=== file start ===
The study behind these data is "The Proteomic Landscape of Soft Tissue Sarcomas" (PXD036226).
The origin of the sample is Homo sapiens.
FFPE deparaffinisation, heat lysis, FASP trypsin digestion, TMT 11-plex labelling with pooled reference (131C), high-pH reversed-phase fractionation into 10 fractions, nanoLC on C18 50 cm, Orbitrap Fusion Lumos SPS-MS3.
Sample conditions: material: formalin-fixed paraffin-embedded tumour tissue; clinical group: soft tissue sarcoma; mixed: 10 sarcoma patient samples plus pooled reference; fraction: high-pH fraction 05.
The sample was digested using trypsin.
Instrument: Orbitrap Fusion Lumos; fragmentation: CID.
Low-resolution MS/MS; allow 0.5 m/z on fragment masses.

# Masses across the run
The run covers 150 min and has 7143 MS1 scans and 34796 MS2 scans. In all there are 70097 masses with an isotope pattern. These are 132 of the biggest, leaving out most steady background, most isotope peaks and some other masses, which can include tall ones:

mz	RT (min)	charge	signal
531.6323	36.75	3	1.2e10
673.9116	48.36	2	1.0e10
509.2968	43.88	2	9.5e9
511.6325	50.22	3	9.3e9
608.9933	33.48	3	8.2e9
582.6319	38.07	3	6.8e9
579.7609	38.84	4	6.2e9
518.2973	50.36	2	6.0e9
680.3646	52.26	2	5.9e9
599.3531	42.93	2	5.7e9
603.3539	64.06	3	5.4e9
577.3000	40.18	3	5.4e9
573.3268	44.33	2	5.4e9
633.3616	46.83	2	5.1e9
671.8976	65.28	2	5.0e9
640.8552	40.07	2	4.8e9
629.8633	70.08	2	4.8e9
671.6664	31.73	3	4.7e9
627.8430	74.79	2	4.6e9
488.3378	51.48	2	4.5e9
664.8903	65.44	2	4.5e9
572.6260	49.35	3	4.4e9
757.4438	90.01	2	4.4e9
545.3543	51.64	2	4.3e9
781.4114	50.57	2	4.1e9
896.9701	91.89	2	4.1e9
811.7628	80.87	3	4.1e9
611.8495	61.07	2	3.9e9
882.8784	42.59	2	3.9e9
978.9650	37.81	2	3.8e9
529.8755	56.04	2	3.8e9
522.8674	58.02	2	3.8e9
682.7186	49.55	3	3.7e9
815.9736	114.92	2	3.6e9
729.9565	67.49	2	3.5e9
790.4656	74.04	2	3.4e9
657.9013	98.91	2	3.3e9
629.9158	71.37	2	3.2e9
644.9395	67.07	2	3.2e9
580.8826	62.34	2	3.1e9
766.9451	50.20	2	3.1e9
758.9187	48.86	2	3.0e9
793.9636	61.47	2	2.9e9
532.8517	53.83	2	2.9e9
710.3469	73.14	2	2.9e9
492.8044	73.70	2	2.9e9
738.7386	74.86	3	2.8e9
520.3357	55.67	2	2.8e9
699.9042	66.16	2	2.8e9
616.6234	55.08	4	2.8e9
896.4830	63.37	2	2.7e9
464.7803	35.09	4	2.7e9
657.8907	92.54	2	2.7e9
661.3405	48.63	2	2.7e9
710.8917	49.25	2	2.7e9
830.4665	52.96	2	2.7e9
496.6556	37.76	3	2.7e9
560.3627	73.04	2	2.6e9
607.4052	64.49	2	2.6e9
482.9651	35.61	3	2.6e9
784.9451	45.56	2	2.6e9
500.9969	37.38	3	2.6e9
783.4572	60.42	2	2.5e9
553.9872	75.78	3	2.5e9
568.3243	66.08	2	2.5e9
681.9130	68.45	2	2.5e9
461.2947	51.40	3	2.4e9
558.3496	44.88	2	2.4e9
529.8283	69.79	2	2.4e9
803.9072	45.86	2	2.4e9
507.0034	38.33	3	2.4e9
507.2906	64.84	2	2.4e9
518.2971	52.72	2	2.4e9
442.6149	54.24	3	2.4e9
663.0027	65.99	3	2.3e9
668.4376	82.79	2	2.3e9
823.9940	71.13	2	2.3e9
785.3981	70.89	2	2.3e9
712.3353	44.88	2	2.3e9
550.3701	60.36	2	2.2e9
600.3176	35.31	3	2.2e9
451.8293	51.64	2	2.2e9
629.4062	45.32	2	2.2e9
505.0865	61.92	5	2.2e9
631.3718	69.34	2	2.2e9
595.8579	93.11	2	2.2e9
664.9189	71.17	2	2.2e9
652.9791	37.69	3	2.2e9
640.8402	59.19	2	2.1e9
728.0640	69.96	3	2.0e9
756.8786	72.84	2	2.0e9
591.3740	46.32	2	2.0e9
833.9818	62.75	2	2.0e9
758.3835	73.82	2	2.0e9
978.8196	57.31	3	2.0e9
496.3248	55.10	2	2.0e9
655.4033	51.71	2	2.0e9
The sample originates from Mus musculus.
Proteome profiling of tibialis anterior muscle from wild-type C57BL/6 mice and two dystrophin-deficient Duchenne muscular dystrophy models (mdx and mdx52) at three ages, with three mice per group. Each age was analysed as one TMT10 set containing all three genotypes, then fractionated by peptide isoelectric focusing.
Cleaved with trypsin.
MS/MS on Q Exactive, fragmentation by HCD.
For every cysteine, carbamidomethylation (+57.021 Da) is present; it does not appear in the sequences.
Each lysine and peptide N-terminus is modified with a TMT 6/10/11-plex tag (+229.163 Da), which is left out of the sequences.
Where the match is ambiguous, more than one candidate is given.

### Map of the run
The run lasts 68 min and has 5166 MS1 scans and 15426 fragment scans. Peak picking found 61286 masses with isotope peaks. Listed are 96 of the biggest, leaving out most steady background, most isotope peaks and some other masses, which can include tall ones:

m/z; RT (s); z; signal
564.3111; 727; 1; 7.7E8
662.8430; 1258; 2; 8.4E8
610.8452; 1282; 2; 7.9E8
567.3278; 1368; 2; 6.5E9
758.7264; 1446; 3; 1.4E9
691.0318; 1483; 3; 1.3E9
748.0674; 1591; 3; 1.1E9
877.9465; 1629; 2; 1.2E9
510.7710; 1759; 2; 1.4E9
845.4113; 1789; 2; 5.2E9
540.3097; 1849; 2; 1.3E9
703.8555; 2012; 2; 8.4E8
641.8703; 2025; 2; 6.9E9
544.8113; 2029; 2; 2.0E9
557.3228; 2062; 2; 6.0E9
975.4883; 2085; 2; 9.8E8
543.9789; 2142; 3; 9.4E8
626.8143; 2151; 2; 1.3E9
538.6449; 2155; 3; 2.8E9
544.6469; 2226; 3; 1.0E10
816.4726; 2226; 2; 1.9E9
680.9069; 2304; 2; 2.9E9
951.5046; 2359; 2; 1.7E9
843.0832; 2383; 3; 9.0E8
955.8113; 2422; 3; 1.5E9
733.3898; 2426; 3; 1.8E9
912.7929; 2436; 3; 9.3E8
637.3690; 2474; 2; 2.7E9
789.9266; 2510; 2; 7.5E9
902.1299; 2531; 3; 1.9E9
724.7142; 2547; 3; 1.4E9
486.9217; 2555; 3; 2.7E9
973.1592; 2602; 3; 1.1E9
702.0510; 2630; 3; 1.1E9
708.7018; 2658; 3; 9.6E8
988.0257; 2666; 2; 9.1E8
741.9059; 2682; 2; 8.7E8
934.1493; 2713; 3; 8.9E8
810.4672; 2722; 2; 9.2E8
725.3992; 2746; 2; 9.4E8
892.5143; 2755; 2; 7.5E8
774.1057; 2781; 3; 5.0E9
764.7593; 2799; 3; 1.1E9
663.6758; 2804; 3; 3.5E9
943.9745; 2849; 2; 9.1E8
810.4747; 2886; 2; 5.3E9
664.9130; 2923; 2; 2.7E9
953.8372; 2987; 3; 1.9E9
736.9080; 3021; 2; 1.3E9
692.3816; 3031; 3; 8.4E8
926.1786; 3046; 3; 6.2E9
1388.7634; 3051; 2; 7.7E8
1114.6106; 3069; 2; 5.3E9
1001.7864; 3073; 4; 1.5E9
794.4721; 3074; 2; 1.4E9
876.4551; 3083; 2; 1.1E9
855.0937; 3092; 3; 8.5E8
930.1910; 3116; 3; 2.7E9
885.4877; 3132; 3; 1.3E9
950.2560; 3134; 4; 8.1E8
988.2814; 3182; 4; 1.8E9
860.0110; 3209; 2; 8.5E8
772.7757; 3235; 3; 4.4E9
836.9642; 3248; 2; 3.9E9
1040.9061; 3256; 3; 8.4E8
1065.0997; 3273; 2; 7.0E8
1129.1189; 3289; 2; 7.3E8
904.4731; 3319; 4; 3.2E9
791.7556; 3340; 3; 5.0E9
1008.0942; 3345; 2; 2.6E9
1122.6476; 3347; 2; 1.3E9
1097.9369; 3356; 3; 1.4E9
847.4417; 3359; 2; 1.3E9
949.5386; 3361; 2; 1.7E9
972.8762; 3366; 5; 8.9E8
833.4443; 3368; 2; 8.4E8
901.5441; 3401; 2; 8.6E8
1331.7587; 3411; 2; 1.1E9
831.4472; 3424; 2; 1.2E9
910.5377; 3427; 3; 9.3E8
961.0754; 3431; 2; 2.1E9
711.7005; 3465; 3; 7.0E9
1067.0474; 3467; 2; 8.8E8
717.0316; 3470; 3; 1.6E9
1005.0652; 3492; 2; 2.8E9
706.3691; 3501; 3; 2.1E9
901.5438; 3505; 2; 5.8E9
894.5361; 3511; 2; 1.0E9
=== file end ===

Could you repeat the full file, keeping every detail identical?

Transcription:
The study behind these data is "The Proteomic Landscape of Soft Tissue Sarcomas" (PXD036226).
The origin of the sample is Homo sapiens.
FFPE deparaffinisation, heat lysis, FASP trypsin digestion, TMT 11-plex labelling with pooled reference (131C), high-pH reversed-phase fractionation into 10 fractions, nanoLC on C18 50 cm, Orbitrap Fusion Lumos SPS-MS3.
Sample conditions: material: formalin-fixed paraffin-embedded tumour tissue; clinical group: soft tissue sarcoma; mixed: 10 sarcoma patient samples plus pooled reference; fraction: high-pH fraction 05.
The sample was digested using trypsin.
Instrument: Orbitrap Fusion Lumos; fragmentation: CID.
Low-resolution MS/MS; allow 0.5 m/z on fragment masses.

# Masses across the run
The run covers 150 min and has 7143 MS1 scans and 34796 MS2 scans. In all there are 70097 masses with an isotope pattern. These are 132 of the biggest, leaving out most steady background, most isotope peaks and some other masses, which can include tall ones:

mz	RT (min)	charge	signal
531.6323	36.75	3	1.2e10
673.9116	48.36	2	1.0e10
509.2968	43.88	2	9.5e9
511.6325	50.22	3	9.3e9
608.9933	33.48	3	8.2e9
582.6319	38.07	3	6.8e9
579.7609	38.84	4	6.2e9
518.2973	50.36	2	6.0e9
680.3646	52.26	2	5.9e9
599.3531	42.93	2	5.7e9
603.3539	64.06	3	5.4e9
577.3000	40.18	3	5.4e9
573.3268	44.33	2	5.4e9
633.3616	46.83	2	5.1e9
671.8976	65.28	2	5.0e9
640.8552	40.07	2	4.8e9
629.8633	70.08	2	4.8e9
671.6664	31.73	3	4.7e9
627.8430	74.79	2	4.6e9
488.3378	51.48	2	4.5e9
664.8903	65.44	2	4.5e9
572.6260	49.35	3	4.4e9
757.4438	90.01	2	4.4e9
545.3543	51.64	2	4.3e9
781.4114	50.57	2	4.1e9
896.9701	91.89	2	4.1e9
811.7628	80.87	3	4.1e9
611.8495	61.07	2	3.9e9
882.8784	42.59	2	3.9e9
978.9650	37.81	2	3.8e9
529.8755	56.04	2	3.8e9
522.8674	58.02	2	3.8e9
682.7186	49.55	3	3.7e9
815.9736	114.92	2	3.6e9
729.9565	67.49	2	3.5e9
790.4656	74.04	2	3.4e9
657.9013	98.91	2	3.3e9
629.9158	71.37	2	3.2e9
644.9395	67.07	2	3.2e9
580.8826	62.34	2	3.1e9
766.9451	50.20	2	3.1e9
758.9187	48.86	2	3.0e9
793.9636	61.47	2	2.9e9
532.8517	53.83	2	2.9e9
710.3469	73.14	2	2.9e9
492.8044	73.70	2	2.9e9
738.7386	74.86	3	2.8e9
520.3357	55.67	2	2.8e9
699.9042	66.16	2	2.8e9
616.6234	55.08	4	2.8e9
896.4830	63.37	2	2.7e9
464.7803	35.09	4	2.7e9
657.8907	92.54	2	2.7e9
661.3405	48.63	2	2.7e9
710.8917	49.25	2	2.7e9
830.4665	52.96	2	2.7e9
496.6556	37.76	3	2.7e9
560.3627	73.04	2	2.6e9
607.4052	64.49	2	2.6e9
482.9651	35.61	3	2.6e9
784.9451	45.56	2	2.6e9
500.9969	37.38	3	2.6e9
783.4572	60.42	2	2.5e9
553.9872	75.78	3	2.5e9
568.3243	66.08	2	2.5e9
681.9130	68.45	2	2.5e9
461.2947	51.40	3	2.4e9
558.3496	44.88	2	2.4e9
529.8283	69.79	2	2.4e9
803.9072	45.86	2	2.4e9
507.0034	38.33	3	2.4e9
507.2906	64.84	2	2.4e9
518.2971	52.72	2	2.4e9
442.6149	54.24	3	2.4e9
663.0027	65.99	3	2.3e9
668.4376	82.79	2	2.3e9
823.9940	71.13	2	2.3e9
785.3981	70.89	2	2.3e9
712.3353	44.88	2	2.3e9
550.3701	60.36	2	2.2e9
600.3176	35.31	3	2.2e9
451.8293	51.64	2	2.2e9
629.4062	45.32	2	2.2e9
505.0865	61.92	5	2.2e9
631.3718	69.34	2	2.2e9
595.8579	93.11	2	2.2e9
664.9189	71.17	2	2.2e9
652.9791	37.69	3	2.2e9
640.8402	59.19	2	2.1e9
728.0640	69.96	3	2.0e9
756.8786	72.84	2	2.0e9
591.3740	46.32	2	2.0e9
833.9818	62.75	2	2.0e9
758.3835	73.82	2	2.0e9
978.8196	57.31	3	2.0e9
496.3248	55.10	2	2.0e9
655.4033	51.71	2	2.0e9
The sample originates from Mus musculus.
Proteome profiling of tibialis anterior muscle from wild-type C57BL/6 mice and two dystrophin-deficient Duchenne muscular dystrophy models (mdx and mdx52) at three ages, with three mice per group. Each age was analysed as one TMT10 set containing all three genotypes, then fractionated by peptide isoelectric focusing.
Cleaved with trypsin.
MS/MS on Q Exactive, fragmentation by HCD.
For every cysteine, carbamidomethylation (+57.021 Da) is present; it does not appear in the sequences.
Each lysine and peptide N-terminus is modified with a TMT 6/10/11-plex tag (+229.163 Da), which is left out of the sequences.
Where the match is ambiguous, more than one candidate is given.

### Map of the run
The run lasts 68 min and has 5166 MS1 scans and 15426 fragment scans. Peak picking found 61286 masses with isotope peaks. Listed are 96 of the biggest, leaving out most steady background, most isotope peaks and some other masses, which can include tall ones:

m/z; RT (s); z; signal
564.3111; 727; 1; 7.7E8
662.8430; 1258; 2; 8.4E8
610.8452; 1282; 2; 7.9E8
567.3278; 1368; 2; 6.5E9
758.7264; 1446; 3; 1.4E9
691.0318; 1483; 3; 1.3E9
748.0674; 1591; 3; 1.1E9
877.9465; 1629; 2; 1.2E9
510.7710; 1759; 2; 1.4E9
845.4113; 1789; 2; 5.2E9
540.3097; 1849; 2; 1.3E9
703.8555; 2012; 2; 8.4E8
641.8703; 2025; 2; 6.9E9
544.8113; 2029; 2; 2.0E9
557.3228; 2062; 2; 6.0E9
975.4883; 2085; 2; 9.8E8
543.9789; 2142; 3; 9.4E8
626.8143; 2151; 2; 1.3E9
538.6449; 2155; 3; 2.8E9
544.6469; 2226; 3; 1.0E10
816.4726; 2226; 2; 1.9E9
680.9069; 2304; 2; 2.9E9
951.5046; 2359; 2; 1.7E9
843.0832; 2383; 3; 9.0E8
955.8113; 2422; 3; 1.5E9
733.3898; 2426; 3; 1.8E9
912.7929; 2436; 3; 9.3E8
637.3690; 2474; 2; 2.7E9
789.9266; 2510; 2; 7.5E9
902.1299; 2531; 3; 1.9E9
724.7142; 2547; 3; 1.4E9
486.9217; 2555; 3; 2.7E9
973.1592; 2602; 3; 1.1E9
702.0510; 2630; 3; 1.1E9
708.7018; 2658; 3; 9.6E8
988.0257; 2666; 2; 9.1E8
741.9059; 2682; 2; 8.7E8
934.1493; 2713; 3; 8.9E8
810.4672; 2722; 2; 9.2E8
725.3992; 2746; 2; 9.4E8
892.5143; 2755; 2; 7.5E8
774.1057; 2781; 3; 5.0E9
764.7593; 2799; 3; 1.1E9
663.6758; 2804; 3; 3.5E9
943.9745; 2849; 2; 9.1E8
810.4747; 2886; 2; 5.3E9
664.9130; 2923; 2; 2.7E9
953.8372; 2987; 3; 1.9E9
736.9080; 3021; 2; 1.3E9
692.3816; 3031; 3; 8.4E8
926.1786; 3046; 3; 6.2E9
1388.7634; 3051; 2; 7.7E8
1114.6106; 3069; 2; 5.3E9
1001.7864; 3073; 4; 1.5E9
794.4721; 3074; 2; 1.4E9
876.4551; 3083; 2; 1.1E9
855.0937; 3092; 3; 8.5E8
930.1910; 3116; 3; 2.7E9
885.4877; 3132; 3; 1.3E9
950.2560; 3134; 4; 8.1E8
988.2814; 3182; 4; 1.8E9
860.0110; 3209; 2; 8.5E8
772.7757; 3235; 3; 4.4E9
836.9642; 3248; 2; 3.9E9
1040.9061; 3256; 3; 8.4E8
1065.0997; 3273; 2; 7.0E8
1129.1189; 3289; 2; 7.3E8
904.4731; 3319; 4; 3.2E9
791.7556; 3340; 3; 5.0E9
1008.0942; 3345; 2; 2.6E9
1122.6476; 3347; 2; 1.3E9
1097.9369; 3356; 3; 1.4E9
847.4417; 3359; 2; 1.3E9
949.5386; 3361; 2; 1.7E9
972.8762; 3366; 5; 8.9E8
833.4443; 3368; 2; 8.4E8
901.5441; 3401; 2; 8.6E8
1331.7587; 3411; 2; 1.1E9
831.4472; 3424; 2; 1.2E9
910.5377; 3427; 3; 9.3E8
961.0754; 3431; 2; 2.1E9
711.7005; 3465; 3; 7.0E9
1067.0474; 3467; 2; 8.8E8
717.0316; 3470; 3; 1.6E9
1005.0652; 3492; 2; 2.8E9
706.3691; 3501; 3; 2.1E9
901.5438; 3505; 2; 5.8E9
894.5361; 3511; 2; 1.0E9